Friday, June 21, 2013

A Communicator's Worst Day: Communicating Fatalities

Nothing in the discipline of crisis communications is more important or more difficult than communicating to the public that people have died. This is also the place where I've seen many organizations freeze as the gravity of the situation weighs down the company. It's critical to get this right and there are two basic principles that you can apply if this sad duty falls on your shoulders.

Don't delay a formal announcement
The news that a fatality has occurred should come from the company as soon as you know someone has lost their life. The only detail you need to release at this moment is the fact that an employee (or a contractor) has died. This is not the time to release names, details of the accident or any other specific information that can come later.

You need to make this acknowledgement because it changes the nature of the story. For example, if you have a large plant that has an explosion, it will make news. Explosions are newsworthy as reporters love fire. But an explosion that kills someone is a completely different story with a vastly different impact on people. Given that all journalism is about how events impact people, you can see how a fatality changes the story.

If the job of the communications team is to help key stakeholders and the news media understand the context of an adverse event, this is the most vital piece of context to communicate. It is also an unfortunate reality that social media will be swirling with news of a fatality before you issue your announcement. If you delay, people will assume you're hiding something. The fact that social media or first responders may have communicated news of the death or posted photos does not release you from the obligation to make the announcement, too.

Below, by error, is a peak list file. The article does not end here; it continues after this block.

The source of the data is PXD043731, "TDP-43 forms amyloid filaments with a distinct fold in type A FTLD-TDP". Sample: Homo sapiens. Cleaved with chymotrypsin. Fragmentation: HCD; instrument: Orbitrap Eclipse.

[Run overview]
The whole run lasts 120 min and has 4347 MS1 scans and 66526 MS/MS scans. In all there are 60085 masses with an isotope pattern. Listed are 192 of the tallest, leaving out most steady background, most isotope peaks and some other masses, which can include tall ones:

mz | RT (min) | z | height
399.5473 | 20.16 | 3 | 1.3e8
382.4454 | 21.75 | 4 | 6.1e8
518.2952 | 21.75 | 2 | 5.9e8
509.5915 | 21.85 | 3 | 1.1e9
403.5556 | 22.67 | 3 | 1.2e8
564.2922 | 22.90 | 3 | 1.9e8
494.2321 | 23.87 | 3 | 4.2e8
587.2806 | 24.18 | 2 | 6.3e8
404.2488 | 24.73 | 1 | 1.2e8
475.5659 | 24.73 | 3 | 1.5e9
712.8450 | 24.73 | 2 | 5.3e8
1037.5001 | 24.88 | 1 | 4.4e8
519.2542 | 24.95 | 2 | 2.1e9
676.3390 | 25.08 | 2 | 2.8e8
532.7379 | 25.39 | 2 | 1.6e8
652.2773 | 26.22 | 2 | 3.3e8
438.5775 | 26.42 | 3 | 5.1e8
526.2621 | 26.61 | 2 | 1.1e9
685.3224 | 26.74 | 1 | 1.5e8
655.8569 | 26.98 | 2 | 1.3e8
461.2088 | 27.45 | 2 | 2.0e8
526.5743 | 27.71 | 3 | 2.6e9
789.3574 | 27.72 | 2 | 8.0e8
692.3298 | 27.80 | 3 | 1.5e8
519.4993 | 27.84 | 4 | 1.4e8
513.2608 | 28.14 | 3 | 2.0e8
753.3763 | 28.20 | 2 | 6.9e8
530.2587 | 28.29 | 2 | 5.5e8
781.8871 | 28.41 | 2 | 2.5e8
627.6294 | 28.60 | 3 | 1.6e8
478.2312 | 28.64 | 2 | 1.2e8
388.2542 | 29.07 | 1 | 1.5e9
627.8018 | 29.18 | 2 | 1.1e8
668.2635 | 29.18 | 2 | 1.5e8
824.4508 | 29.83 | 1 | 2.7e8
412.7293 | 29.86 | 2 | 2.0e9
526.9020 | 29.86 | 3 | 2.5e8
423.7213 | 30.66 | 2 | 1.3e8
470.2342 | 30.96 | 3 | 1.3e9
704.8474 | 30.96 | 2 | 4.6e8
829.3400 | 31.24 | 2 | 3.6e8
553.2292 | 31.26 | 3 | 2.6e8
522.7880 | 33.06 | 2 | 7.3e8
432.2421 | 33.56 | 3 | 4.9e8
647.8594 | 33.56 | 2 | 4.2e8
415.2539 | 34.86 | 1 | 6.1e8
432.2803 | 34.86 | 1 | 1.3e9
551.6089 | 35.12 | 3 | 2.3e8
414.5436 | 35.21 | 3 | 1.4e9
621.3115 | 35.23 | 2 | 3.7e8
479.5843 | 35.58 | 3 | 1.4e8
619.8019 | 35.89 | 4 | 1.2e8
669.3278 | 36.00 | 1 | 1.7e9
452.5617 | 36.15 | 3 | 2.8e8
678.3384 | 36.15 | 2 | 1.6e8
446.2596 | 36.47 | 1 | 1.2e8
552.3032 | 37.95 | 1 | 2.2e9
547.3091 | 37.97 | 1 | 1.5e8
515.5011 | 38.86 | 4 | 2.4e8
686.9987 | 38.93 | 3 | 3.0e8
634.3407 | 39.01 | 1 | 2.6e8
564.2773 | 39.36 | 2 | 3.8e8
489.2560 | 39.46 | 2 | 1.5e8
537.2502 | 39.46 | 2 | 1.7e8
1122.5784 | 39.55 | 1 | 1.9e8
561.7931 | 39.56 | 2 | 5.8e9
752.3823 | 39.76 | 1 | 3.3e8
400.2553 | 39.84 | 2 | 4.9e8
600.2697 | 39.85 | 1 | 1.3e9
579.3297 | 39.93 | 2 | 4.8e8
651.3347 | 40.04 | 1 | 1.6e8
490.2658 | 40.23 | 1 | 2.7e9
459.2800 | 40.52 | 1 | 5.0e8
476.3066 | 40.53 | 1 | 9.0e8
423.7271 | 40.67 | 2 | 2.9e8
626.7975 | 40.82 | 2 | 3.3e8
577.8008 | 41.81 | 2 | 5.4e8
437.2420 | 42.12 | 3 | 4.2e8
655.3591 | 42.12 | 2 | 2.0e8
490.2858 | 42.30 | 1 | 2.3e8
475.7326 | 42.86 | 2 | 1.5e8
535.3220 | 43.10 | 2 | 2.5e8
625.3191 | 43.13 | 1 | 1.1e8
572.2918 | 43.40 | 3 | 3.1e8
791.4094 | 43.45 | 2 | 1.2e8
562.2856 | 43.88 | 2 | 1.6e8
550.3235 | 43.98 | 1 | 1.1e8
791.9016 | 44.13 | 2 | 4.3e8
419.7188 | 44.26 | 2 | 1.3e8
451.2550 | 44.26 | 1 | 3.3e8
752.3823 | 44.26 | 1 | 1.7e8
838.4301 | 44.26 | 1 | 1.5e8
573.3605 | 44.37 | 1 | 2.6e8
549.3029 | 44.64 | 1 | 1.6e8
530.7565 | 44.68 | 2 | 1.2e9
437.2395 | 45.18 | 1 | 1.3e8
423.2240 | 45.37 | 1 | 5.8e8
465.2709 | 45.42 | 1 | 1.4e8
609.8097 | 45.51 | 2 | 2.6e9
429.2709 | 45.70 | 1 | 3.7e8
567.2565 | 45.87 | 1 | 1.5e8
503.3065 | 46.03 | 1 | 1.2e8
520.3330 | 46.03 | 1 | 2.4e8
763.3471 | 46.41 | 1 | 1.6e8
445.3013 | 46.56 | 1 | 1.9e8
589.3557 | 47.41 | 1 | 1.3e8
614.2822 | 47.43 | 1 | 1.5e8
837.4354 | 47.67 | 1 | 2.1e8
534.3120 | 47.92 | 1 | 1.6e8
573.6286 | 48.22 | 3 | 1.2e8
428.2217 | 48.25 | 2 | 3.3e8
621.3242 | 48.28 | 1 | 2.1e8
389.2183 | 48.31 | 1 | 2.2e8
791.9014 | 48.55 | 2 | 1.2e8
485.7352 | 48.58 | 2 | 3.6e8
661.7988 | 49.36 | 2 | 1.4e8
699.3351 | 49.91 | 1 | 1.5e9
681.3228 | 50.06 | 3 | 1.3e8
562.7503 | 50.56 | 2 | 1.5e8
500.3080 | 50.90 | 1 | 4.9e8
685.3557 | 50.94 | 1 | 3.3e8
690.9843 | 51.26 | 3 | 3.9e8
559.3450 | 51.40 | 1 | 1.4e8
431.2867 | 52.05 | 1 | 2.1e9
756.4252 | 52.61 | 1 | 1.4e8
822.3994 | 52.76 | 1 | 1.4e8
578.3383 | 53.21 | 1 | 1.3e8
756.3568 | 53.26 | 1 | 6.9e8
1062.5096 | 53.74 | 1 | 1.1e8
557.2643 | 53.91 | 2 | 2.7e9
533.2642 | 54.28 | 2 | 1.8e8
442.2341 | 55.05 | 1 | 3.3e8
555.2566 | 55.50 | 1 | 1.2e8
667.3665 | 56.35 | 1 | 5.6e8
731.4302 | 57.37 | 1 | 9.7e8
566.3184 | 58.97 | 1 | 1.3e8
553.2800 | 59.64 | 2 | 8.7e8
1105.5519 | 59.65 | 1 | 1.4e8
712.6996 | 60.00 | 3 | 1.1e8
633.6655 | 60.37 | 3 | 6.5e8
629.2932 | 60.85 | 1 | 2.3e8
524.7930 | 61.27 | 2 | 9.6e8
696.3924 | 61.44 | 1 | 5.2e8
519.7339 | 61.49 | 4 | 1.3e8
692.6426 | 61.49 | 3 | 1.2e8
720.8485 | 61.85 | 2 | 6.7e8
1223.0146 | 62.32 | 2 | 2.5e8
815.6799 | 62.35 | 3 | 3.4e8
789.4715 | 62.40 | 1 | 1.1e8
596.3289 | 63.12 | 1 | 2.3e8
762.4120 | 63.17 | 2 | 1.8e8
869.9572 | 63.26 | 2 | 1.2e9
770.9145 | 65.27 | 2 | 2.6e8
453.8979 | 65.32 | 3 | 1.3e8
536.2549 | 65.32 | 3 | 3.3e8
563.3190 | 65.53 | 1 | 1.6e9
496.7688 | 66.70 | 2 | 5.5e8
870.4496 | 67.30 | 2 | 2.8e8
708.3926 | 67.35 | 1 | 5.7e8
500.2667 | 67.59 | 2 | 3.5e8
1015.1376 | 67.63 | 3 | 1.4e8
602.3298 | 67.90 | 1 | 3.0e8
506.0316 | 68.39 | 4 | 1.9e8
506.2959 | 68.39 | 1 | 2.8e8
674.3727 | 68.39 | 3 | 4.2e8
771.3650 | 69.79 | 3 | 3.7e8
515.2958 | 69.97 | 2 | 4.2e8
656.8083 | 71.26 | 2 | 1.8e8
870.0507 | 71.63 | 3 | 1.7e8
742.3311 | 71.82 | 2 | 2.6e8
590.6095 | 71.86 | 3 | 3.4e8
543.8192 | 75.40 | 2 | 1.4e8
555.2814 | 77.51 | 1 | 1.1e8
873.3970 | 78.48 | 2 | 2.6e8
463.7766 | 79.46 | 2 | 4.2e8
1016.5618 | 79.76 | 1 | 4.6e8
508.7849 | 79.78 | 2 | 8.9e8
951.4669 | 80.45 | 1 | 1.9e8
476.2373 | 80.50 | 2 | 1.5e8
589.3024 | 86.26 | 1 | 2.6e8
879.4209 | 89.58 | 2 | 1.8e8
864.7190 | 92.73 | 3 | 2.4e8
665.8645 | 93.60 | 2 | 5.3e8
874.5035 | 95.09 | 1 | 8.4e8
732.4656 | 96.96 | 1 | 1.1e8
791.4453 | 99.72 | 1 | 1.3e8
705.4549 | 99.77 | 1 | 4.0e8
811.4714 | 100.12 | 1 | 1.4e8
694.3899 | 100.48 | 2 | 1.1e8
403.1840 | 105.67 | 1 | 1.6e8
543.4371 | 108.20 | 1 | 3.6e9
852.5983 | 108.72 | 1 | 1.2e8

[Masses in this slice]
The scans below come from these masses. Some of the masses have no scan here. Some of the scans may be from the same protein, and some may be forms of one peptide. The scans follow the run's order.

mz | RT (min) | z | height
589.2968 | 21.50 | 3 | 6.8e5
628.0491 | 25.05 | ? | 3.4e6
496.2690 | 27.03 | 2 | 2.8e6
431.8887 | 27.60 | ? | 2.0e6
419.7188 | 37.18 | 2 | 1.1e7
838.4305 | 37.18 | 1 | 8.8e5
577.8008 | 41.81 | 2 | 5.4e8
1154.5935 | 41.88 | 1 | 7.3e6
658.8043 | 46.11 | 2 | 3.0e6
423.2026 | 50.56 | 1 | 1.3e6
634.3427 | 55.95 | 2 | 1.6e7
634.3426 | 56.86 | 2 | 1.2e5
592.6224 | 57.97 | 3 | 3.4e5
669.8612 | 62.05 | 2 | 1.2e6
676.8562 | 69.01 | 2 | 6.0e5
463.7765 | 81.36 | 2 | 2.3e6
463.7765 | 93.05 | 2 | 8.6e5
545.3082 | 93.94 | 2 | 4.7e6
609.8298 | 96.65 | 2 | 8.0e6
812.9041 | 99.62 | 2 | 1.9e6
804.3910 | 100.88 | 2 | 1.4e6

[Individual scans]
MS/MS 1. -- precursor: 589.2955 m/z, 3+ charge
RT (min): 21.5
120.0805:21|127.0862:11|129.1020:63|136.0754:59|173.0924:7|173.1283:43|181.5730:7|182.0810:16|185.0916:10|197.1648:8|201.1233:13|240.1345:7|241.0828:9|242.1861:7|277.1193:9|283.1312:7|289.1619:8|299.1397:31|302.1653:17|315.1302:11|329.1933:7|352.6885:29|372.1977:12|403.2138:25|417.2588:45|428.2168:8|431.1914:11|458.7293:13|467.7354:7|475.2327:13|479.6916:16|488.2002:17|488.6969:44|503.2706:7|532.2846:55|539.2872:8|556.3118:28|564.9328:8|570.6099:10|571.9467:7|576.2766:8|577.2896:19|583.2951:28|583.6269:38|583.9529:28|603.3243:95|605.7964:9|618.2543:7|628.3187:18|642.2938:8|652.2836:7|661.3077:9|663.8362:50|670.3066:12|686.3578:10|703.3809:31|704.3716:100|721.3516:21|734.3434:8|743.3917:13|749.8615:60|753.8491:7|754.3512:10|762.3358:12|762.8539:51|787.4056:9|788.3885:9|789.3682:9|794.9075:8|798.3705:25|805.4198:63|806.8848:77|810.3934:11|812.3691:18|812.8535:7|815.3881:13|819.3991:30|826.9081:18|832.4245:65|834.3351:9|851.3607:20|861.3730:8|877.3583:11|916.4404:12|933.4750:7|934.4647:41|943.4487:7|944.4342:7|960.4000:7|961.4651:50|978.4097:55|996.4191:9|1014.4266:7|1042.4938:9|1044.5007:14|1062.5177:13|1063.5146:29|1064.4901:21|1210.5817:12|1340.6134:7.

Don't ignore the obvious
Is a medical examiner's or coroner's vehicle at your facility? If so, the media doesn't need to have you tell them someone's dead. Those trucks don't just drive around hoping to come across a corpse. If the coroner is there, someone's dead. Not confirming the obvious makes you look incompetent.

I've seen crisis plans that require that a doctor declare death before an announcement can be made. In some US states, death isn't "official" until the coroner or M.E. declares it so. I've also seen companies treat this as some form of technicality so that they can delay communicating for as long as possible. I'm not sure why, maybe they're waiting for them to be "not just merely dead, but really most sincerely dead" before issuing the release. In these cases, time is not your ally.

One more thing that's important for communicators to keep in mind when a tragedy strikes. In a lot of cases, the leadership of the facility has a personal relationship with the deceased. They're friends, they may play on the softball team together. Maybe they went to school together. If that's the case, then your leadership may be in shock and unable to rationally or quickly make the right call. Talk through this with your management ahead of time. Have clear protocols. Understand that people will be hurting. Get as much room to do what you need to do independent of approvals and stick to your plan.

The goal of this post isn't to rush you into communicating. It's to prevent you or someone on your team from making an awful day worse.

Bill Salvin

6 comments:

  1. George Smalley (via LinkedIn)June 22, 2013 at 11:43 AM

    Bill,